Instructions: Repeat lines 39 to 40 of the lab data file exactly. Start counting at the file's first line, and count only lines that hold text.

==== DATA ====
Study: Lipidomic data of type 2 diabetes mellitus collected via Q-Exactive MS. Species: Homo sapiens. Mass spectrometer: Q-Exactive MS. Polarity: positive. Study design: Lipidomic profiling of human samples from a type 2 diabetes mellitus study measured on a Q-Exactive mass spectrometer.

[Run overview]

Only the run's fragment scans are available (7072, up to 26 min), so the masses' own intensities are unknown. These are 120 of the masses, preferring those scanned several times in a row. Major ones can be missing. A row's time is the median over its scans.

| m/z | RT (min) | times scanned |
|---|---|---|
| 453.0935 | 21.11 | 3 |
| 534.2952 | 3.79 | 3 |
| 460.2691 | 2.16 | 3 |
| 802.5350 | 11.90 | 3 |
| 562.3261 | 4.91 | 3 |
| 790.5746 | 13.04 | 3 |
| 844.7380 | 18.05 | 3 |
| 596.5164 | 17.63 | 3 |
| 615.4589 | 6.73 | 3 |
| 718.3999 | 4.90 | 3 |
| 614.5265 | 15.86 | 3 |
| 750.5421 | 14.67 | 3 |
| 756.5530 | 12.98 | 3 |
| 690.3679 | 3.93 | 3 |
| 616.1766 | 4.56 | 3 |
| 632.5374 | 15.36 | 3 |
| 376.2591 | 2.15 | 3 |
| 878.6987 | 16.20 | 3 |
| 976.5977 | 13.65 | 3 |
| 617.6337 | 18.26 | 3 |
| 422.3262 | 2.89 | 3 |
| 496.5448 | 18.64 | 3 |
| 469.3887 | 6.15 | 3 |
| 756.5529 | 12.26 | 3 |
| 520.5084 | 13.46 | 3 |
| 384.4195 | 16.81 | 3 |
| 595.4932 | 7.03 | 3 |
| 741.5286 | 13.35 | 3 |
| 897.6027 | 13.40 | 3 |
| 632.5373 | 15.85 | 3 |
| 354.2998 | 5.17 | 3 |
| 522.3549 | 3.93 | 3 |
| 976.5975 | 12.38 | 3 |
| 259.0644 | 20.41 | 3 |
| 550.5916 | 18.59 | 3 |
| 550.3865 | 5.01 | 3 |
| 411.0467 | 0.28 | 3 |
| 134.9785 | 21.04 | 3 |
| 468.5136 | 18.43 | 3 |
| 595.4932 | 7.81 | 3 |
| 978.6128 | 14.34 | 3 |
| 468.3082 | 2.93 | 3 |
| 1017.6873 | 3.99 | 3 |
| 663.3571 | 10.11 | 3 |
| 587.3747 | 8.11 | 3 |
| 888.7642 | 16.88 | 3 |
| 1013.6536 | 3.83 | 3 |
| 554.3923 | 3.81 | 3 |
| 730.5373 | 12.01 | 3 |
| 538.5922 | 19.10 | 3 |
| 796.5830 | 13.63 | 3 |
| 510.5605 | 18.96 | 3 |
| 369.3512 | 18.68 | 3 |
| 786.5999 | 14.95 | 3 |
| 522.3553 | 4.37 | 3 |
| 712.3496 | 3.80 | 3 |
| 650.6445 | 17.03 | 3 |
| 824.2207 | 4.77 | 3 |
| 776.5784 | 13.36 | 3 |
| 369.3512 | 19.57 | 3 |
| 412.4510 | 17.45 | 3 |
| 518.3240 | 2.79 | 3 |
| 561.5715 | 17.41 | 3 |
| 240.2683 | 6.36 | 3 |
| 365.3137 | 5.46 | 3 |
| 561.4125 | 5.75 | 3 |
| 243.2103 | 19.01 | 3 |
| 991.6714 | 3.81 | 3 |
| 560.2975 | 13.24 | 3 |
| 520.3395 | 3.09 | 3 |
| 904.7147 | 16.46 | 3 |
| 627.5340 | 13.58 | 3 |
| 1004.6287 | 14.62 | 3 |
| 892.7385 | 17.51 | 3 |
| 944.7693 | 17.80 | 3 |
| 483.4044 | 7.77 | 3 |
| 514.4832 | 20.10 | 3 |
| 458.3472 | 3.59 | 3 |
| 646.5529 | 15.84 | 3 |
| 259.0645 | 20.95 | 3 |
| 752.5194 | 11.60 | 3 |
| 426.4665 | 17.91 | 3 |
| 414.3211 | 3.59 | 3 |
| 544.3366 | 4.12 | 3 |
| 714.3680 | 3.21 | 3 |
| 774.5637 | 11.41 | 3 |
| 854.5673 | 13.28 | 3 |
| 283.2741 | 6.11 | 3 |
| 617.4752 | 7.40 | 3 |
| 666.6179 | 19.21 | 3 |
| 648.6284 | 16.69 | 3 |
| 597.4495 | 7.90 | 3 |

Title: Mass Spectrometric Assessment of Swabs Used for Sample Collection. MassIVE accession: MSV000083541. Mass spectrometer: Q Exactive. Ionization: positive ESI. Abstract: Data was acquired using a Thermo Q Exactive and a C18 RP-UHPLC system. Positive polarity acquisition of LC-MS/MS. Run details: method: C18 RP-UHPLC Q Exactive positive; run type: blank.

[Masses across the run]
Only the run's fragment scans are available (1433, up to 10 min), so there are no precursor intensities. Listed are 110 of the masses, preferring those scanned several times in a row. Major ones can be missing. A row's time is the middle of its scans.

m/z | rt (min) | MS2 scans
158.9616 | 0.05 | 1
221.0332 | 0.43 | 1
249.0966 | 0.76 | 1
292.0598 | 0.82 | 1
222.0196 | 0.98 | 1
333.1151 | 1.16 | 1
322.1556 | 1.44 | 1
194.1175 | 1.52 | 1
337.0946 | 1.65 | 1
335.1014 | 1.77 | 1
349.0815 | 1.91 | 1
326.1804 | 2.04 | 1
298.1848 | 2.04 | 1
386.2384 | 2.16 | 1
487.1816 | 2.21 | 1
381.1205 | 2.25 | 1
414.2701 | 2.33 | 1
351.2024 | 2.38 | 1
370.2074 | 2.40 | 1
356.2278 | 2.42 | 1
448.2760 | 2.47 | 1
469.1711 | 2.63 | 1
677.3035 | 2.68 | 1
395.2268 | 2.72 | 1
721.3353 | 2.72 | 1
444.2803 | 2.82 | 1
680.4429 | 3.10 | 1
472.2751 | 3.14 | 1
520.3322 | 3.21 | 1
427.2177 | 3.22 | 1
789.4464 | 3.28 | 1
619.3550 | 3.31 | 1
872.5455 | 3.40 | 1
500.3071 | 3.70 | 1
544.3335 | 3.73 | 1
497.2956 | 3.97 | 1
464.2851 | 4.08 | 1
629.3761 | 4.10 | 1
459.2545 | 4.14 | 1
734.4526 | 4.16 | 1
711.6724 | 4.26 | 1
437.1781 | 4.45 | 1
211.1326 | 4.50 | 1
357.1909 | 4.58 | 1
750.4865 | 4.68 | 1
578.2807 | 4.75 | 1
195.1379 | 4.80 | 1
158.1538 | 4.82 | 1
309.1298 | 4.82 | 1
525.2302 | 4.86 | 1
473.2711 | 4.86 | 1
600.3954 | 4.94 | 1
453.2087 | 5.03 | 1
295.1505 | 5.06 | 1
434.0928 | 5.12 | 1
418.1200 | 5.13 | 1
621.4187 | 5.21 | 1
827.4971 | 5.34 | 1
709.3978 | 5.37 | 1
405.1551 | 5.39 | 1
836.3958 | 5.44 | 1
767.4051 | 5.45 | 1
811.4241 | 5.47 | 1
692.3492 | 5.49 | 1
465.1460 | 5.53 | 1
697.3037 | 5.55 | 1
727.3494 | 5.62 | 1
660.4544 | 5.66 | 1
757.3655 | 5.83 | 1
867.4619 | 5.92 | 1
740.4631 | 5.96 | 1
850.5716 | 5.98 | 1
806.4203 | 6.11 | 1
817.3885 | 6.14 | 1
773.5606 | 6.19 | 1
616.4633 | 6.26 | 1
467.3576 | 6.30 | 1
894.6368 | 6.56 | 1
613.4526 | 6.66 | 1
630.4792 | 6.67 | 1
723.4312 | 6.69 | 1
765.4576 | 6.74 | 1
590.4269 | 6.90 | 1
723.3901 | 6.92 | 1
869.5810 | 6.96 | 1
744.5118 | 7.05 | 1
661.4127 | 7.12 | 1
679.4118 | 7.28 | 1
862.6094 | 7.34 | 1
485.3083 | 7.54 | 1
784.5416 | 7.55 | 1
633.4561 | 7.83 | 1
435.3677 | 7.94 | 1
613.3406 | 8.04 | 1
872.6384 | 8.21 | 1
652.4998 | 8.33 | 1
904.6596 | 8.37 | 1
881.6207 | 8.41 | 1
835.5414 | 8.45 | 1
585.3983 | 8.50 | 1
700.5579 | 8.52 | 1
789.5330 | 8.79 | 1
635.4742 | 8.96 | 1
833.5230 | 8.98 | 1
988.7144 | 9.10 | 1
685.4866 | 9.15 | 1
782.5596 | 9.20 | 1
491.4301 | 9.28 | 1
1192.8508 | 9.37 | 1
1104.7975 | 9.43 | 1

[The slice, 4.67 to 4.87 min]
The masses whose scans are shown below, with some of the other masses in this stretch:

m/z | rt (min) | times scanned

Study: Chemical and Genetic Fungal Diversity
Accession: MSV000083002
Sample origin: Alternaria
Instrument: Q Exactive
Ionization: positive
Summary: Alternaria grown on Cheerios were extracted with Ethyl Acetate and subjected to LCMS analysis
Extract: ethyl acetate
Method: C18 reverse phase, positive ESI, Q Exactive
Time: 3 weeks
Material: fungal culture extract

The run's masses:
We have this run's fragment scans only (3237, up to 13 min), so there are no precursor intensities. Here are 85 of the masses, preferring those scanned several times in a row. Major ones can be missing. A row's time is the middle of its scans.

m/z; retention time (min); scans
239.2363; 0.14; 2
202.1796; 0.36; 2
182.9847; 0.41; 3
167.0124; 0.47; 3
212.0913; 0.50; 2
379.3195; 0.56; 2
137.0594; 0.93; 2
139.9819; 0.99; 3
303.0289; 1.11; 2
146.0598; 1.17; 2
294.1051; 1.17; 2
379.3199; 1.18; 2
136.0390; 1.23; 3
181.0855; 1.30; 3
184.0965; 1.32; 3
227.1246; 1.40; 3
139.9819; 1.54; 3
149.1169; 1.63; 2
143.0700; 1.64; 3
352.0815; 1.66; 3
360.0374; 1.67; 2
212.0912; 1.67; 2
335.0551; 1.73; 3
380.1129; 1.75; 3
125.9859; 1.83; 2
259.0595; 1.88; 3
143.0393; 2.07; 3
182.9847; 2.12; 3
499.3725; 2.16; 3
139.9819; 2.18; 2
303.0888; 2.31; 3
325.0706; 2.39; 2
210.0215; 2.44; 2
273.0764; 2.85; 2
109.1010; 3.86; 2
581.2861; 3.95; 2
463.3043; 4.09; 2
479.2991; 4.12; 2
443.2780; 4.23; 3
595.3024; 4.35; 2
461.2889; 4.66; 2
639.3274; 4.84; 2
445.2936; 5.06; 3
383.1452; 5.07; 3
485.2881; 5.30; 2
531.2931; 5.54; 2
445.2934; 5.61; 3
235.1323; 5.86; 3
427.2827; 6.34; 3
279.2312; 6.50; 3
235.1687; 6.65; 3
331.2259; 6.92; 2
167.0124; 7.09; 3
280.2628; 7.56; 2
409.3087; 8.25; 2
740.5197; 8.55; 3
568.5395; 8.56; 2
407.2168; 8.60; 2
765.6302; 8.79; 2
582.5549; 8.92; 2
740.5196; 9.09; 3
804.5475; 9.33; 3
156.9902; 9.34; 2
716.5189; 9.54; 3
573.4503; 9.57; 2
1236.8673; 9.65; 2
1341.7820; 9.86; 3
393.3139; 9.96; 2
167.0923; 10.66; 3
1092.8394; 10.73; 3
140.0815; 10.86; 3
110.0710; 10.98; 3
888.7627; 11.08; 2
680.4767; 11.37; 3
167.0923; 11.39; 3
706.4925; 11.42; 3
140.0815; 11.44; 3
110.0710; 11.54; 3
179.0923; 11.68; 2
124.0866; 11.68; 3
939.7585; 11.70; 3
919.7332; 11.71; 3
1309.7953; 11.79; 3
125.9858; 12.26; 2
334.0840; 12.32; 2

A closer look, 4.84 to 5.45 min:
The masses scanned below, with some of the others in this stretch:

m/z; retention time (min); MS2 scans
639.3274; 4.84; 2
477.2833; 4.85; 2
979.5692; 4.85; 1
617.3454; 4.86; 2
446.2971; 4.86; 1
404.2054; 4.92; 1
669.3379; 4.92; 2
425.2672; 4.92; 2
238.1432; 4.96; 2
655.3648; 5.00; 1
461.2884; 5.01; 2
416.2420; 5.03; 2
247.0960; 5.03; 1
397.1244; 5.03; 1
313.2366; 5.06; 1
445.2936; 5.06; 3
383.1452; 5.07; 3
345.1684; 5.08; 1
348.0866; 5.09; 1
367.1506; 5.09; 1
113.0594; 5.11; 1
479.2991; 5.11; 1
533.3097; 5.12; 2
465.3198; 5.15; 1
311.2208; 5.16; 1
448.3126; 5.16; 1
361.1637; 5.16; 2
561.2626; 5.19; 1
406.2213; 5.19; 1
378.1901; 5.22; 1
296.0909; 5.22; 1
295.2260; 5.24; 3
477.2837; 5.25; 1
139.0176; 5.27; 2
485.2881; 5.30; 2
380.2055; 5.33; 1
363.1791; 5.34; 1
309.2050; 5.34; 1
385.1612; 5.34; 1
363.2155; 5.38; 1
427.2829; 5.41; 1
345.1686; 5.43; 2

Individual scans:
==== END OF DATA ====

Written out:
| 259.0644 | 20.41 | 3 |
| 550.5916 | 18.59 | 3 |